I am new to cycling - can I ride with you?

Build up your fitness on our Saturday morning fun rides, or women's 5MTF rides, where the pace is adjusted to suit newcomers. Riding with a group can be easier and more fun than riding on your own.

You don't have to live in the South Herts area to enjoy our rides, as long as you can join us at the start or one of the stops shown on our programme.

We know the best lanes in our area to access the countryside and avoid using busy roads. It's never far between stops and you can return from any of them - there's usually someone going back from the mid-morning stop on Sunday rides.

Just give us a call if it's your first ride and we can advise on the most suitable type of ride for you to start with.

What speeds do you go at?

Saturday morning rides and Five Miles to Fabulous rides are leisurely at up to 10 mph. Our Sunday & Wednesday rides are faster and you'll need to be comfortable averaging a moving speed of 12 mph, which means about 15 mph on the flat.

Do I have to be a Cycling UK member?

We are part of Cycling UK (the CTC). You can come for up to 3 rides as a guest to see if you like our rides (you must bring a guest entry form, which covers your 3rd party insurance as a guest). Then you need to join Cycling UK to continue riding with us. The full individual rate of £4 a month is less than the cost of a couple of coffees and membership includes third-party insurance, a magazine and a host of other benefits.

What kind of bike do I need?

Regulars have different types of cycles, but most have triple chainsets with low gears. Touring or hybrid bikes with racks so you can carry stuff are popular, and some riders use mountain-bikes in the winter and road bikes in summer. If your bike does not have low gears, and you are not confident of your ability to tackle hills, contact us before coming out, as some rides are hillier than others. Any cycle that you ride should be maintained in a safe condition.

What should I carry?

A mobile phone, money &/or credit card (for refreshments & emergencies), a puncture outfit, tyre levers, pump, spare tube and any spanners needed for removing wheels. For long rides a waterproof jacket is advisable at any time of year to cope with variations of temperature and unexpected rain. Front & rear lights are recommended in winter and are essential for Wednesday evening rides throughout the year.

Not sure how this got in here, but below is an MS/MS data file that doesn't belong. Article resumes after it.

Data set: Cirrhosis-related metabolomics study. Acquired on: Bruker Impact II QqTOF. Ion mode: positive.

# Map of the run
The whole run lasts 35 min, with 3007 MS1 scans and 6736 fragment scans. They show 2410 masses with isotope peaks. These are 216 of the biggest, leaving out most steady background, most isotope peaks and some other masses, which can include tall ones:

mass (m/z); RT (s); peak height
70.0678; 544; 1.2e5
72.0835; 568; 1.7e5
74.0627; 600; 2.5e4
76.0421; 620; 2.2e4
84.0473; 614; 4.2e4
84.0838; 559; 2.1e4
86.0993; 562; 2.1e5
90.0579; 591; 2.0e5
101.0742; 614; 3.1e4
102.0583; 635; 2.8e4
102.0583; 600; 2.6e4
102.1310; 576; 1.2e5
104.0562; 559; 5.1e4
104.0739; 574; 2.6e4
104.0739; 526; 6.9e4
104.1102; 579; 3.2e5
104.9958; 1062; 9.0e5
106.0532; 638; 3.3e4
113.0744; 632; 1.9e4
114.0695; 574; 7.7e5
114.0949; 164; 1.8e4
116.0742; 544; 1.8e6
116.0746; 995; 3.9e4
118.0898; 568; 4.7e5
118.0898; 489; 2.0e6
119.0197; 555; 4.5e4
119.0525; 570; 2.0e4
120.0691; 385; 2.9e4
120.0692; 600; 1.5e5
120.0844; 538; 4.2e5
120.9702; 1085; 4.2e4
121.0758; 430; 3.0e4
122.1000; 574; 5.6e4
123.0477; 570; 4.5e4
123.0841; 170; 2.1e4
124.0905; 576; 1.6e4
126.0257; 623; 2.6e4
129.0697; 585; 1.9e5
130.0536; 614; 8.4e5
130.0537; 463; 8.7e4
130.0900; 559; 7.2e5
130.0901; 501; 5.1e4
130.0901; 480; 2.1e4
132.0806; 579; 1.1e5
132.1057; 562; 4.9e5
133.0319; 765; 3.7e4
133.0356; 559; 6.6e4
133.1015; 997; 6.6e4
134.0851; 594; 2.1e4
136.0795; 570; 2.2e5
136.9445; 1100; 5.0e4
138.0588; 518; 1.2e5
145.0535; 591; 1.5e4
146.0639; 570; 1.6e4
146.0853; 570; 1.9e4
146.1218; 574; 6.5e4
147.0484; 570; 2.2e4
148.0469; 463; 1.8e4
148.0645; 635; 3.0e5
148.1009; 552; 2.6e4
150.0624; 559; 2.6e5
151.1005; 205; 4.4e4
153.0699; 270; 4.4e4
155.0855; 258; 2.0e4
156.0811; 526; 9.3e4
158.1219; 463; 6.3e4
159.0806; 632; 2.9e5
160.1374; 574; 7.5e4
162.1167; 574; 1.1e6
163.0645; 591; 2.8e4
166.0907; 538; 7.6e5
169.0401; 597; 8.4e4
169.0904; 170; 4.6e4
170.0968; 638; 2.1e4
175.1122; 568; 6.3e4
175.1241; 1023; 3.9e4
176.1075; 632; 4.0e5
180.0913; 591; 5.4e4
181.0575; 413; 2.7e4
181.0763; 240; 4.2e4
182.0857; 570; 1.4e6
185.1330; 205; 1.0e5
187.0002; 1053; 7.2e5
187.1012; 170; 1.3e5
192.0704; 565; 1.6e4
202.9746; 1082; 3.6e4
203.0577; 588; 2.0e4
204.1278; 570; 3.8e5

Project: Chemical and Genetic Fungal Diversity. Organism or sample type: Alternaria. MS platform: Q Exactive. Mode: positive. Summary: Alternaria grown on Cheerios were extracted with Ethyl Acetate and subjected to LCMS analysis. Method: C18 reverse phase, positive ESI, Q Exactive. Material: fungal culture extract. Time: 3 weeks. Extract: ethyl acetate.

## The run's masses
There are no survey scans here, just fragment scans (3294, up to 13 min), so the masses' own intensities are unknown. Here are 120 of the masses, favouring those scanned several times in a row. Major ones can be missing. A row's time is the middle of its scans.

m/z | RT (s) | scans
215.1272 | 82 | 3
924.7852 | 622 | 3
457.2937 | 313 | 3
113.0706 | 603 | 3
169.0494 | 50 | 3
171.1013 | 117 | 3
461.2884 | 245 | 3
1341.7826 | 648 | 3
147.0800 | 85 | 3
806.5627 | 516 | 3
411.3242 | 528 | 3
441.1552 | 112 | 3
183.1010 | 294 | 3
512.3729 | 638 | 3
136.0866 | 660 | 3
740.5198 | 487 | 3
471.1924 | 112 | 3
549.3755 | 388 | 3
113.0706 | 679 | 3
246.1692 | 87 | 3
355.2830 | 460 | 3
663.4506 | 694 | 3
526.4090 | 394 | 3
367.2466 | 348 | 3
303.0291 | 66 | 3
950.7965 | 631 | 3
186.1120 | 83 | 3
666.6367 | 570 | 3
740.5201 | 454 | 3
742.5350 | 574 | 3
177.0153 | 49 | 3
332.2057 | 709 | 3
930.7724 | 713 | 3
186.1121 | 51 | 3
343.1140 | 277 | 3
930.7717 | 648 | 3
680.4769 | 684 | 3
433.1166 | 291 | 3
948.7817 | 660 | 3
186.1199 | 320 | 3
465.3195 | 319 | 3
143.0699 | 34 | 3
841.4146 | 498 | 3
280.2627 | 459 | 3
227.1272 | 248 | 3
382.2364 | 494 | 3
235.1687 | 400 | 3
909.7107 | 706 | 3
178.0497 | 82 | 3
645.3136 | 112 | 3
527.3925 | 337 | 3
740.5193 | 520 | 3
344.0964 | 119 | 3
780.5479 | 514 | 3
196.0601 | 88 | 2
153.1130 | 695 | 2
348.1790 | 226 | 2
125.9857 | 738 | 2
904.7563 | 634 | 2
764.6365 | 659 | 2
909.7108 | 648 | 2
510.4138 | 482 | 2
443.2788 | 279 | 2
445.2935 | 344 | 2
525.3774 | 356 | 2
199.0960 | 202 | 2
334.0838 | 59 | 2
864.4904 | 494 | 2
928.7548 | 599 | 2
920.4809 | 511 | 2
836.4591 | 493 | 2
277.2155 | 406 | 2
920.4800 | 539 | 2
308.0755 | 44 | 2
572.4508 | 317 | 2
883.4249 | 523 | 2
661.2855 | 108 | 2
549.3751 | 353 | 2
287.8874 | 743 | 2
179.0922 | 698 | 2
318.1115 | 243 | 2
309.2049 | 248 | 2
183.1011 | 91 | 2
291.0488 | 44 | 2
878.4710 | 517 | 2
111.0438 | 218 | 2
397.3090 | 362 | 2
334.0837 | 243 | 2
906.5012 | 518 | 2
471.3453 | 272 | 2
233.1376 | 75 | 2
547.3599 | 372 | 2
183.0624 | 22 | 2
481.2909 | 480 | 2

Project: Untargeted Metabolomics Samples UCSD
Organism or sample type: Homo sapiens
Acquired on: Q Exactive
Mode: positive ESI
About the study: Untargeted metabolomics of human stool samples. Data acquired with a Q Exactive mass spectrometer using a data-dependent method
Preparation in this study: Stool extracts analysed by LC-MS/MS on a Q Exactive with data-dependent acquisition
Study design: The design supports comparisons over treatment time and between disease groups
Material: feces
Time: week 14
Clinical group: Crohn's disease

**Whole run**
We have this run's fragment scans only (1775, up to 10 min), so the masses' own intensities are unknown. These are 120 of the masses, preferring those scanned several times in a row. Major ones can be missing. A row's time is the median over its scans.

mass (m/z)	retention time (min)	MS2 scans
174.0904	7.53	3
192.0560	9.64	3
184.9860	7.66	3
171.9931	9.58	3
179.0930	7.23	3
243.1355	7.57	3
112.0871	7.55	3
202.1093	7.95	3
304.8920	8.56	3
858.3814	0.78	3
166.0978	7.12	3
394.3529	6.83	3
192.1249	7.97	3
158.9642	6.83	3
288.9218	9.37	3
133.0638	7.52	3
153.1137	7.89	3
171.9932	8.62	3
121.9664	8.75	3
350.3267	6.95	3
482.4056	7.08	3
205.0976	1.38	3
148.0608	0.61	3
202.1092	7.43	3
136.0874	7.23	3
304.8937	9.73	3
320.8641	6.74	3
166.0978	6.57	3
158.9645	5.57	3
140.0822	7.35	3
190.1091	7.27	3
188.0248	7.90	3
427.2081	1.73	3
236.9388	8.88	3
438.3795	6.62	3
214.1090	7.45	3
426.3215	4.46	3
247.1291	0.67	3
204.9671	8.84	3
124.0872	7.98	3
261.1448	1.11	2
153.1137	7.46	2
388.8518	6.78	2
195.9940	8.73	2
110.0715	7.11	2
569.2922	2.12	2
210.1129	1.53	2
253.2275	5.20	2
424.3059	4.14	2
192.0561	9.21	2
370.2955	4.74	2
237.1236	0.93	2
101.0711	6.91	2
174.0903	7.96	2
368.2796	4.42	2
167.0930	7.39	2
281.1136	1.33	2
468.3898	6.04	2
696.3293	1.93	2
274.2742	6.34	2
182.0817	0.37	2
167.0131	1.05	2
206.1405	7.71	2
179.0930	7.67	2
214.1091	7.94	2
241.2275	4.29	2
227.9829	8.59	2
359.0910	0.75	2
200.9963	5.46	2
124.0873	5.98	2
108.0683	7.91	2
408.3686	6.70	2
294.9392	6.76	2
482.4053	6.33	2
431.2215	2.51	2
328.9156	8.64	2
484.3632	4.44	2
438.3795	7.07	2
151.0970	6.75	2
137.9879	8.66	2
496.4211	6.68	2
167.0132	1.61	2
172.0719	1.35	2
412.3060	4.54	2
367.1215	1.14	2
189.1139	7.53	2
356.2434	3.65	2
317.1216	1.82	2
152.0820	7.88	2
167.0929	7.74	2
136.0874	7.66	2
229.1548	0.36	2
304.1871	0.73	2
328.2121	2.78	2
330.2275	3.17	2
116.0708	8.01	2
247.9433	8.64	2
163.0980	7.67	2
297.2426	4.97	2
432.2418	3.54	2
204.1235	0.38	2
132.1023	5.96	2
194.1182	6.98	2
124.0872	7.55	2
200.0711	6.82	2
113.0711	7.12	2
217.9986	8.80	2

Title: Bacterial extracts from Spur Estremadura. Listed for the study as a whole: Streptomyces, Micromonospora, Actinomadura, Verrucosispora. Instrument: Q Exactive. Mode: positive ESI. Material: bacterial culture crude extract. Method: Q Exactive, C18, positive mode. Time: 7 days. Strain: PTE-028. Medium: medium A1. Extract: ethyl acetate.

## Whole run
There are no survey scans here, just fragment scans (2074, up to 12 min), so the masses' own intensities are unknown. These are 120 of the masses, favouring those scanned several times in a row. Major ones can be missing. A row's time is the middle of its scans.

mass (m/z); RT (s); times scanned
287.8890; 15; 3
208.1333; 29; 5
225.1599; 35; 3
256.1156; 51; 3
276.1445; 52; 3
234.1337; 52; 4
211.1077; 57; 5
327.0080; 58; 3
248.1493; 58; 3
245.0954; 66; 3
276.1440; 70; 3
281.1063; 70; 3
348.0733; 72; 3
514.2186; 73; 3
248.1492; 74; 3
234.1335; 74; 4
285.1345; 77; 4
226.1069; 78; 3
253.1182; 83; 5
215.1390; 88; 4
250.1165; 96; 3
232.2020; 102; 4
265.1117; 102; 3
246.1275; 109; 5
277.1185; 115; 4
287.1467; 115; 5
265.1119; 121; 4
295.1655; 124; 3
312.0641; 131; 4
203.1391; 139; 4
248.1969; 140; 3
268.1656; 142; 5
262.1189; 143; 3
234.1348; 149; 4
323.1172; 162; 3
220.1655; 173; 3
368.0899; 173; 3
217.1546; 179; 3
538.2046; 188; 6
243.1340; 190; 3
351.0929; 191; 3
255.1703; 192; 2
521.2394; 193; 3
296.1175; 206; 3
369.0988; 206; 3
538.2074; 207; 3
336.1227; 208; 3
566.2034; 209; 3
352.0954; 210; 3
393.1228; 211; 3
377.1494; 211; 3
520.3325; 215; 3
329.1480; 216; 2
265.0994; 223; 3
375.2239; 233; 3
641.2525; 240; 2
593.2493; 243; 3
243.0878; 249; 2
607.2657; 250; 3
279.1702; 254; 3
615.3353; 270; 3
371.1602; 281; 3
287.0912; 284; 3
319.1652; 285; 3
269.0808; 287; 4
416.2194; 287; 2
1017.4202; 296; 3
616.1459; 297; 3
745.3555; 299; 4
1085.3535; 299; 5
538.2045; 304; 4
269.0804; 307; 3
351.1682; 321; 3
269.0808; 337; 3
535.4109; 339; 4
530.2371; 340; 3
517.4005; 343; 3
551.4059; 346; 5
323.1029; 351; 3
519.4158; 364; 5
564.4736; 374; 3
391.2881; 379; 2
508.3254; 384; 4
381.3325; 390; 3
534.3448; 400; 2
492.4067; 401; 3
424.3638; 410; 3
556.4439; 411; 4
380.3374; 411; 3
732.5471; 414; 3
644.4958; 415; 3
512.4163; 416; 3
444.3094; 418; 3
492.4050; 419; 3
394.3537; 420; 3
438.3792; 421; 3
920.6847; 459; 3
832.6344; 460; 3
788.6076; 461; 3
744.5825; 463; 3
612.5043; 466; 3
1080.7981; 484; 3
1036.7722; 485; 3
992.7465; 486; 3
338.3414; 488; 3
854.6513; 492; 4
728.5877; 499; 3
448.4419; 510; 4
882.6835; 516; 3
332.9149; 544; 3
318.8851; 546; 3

Which maps should I take?

While we try to keep everyone together, you should be able to get yourself home and people tend to disperse after the last refreshment stop. Landranger map sheet 166 is useful for short rides, but many of our Sunday rides go beyond the area covered by this; we cycle into Bucks, Essex, Beds, and occasionally Cambridgeshire, so sheets from a road atlas are recommended for these rides, or use of a map on your phone. Reading a map is a useful skill. The BikeRoute site has useful info on navigation apps.

Where do you meet?

See this page showing our usual meeting points. The ride listings contain links to the starting points for every ride.

What's it like riding in a group?

Aside from the social aspects, riding with a group is different from riding alone. Read the CTC guidance on cycling with a group. We have designated ride leaders and follow CTC guidelines on organising and leading rides.

Most of our advice is common sense and you will pick it up quickly:

(a) Single file on busy or narrow roads.

(b) Do not stop or change direction suddenly and/or without warning. If you need to stop, tell the group by shouting "Stopping" and pull over in a controlled way.

(c) Try to maintain a steady distance between you and the rider in front.

(d) Keep a steady line and do not weave about.

(e) Listen and watch out for the advisory messages from the leader and other riders around you. Pass messages on e.g. the leader may point out a hazard or say we're slowing down, or that a car is trying to get past.

(f) Do not overtake on the inside.

(g) If you overtake the leader you're on your own!

(h) Please keep to the left-hand side of the road. If asked to single out to get traffic past, please do so quickly but taking care of those round you. If we have to stop please try to get off the road or keep in to the side.

(i) The leader will often appoint a back-marker and will usually wait at tops of hills and at road junctions, unless going straight on, to ensure everyone is together. With a large group this can be difficult, so if you are at the back of the bunch when turning at a junction and can't see the person behind you, it's best to shout out and wait for them.

Remember, The safety of everyone is paramount.

Jargon buster!

* EASY. From the front to avoid concertinas a warning that we're slowing down. From the back - tell the leader we're going too fast.

* INSIDE. Hole, broken glass, etc., in the road surface on our left-hand side.

* LOOSE. Gravel, or similar, across the road.

* MIDDLE. Assuming we're riding two abreast this a hole, broken glass, etc., between the lines of bikes.

* OIL DOWN. Sometimes "car down" or "on the nose." Car coming from in front i.e. down the line of cyclists. Only really needed on narrow roads.

* OIL UP. Also "car up" or "on your tail" (these things seem to be regional). Car from behind i.e. up the line of cyclists. You'll often hear this used on all sorts of roads. Sometimes you get just plain "car."

* ON THE LEFT. Come out as there's an obstruction, maybe a parked car on the left-hand side of the road.

* SINGLE OUT. Get into one line, usually to get some traffic past.

* STOPPING. Usually from the leader. A warning just before stopping e.g. just before a junction so we don't end up sitting on top of each other.

With thanks to Jim Brown for providing this information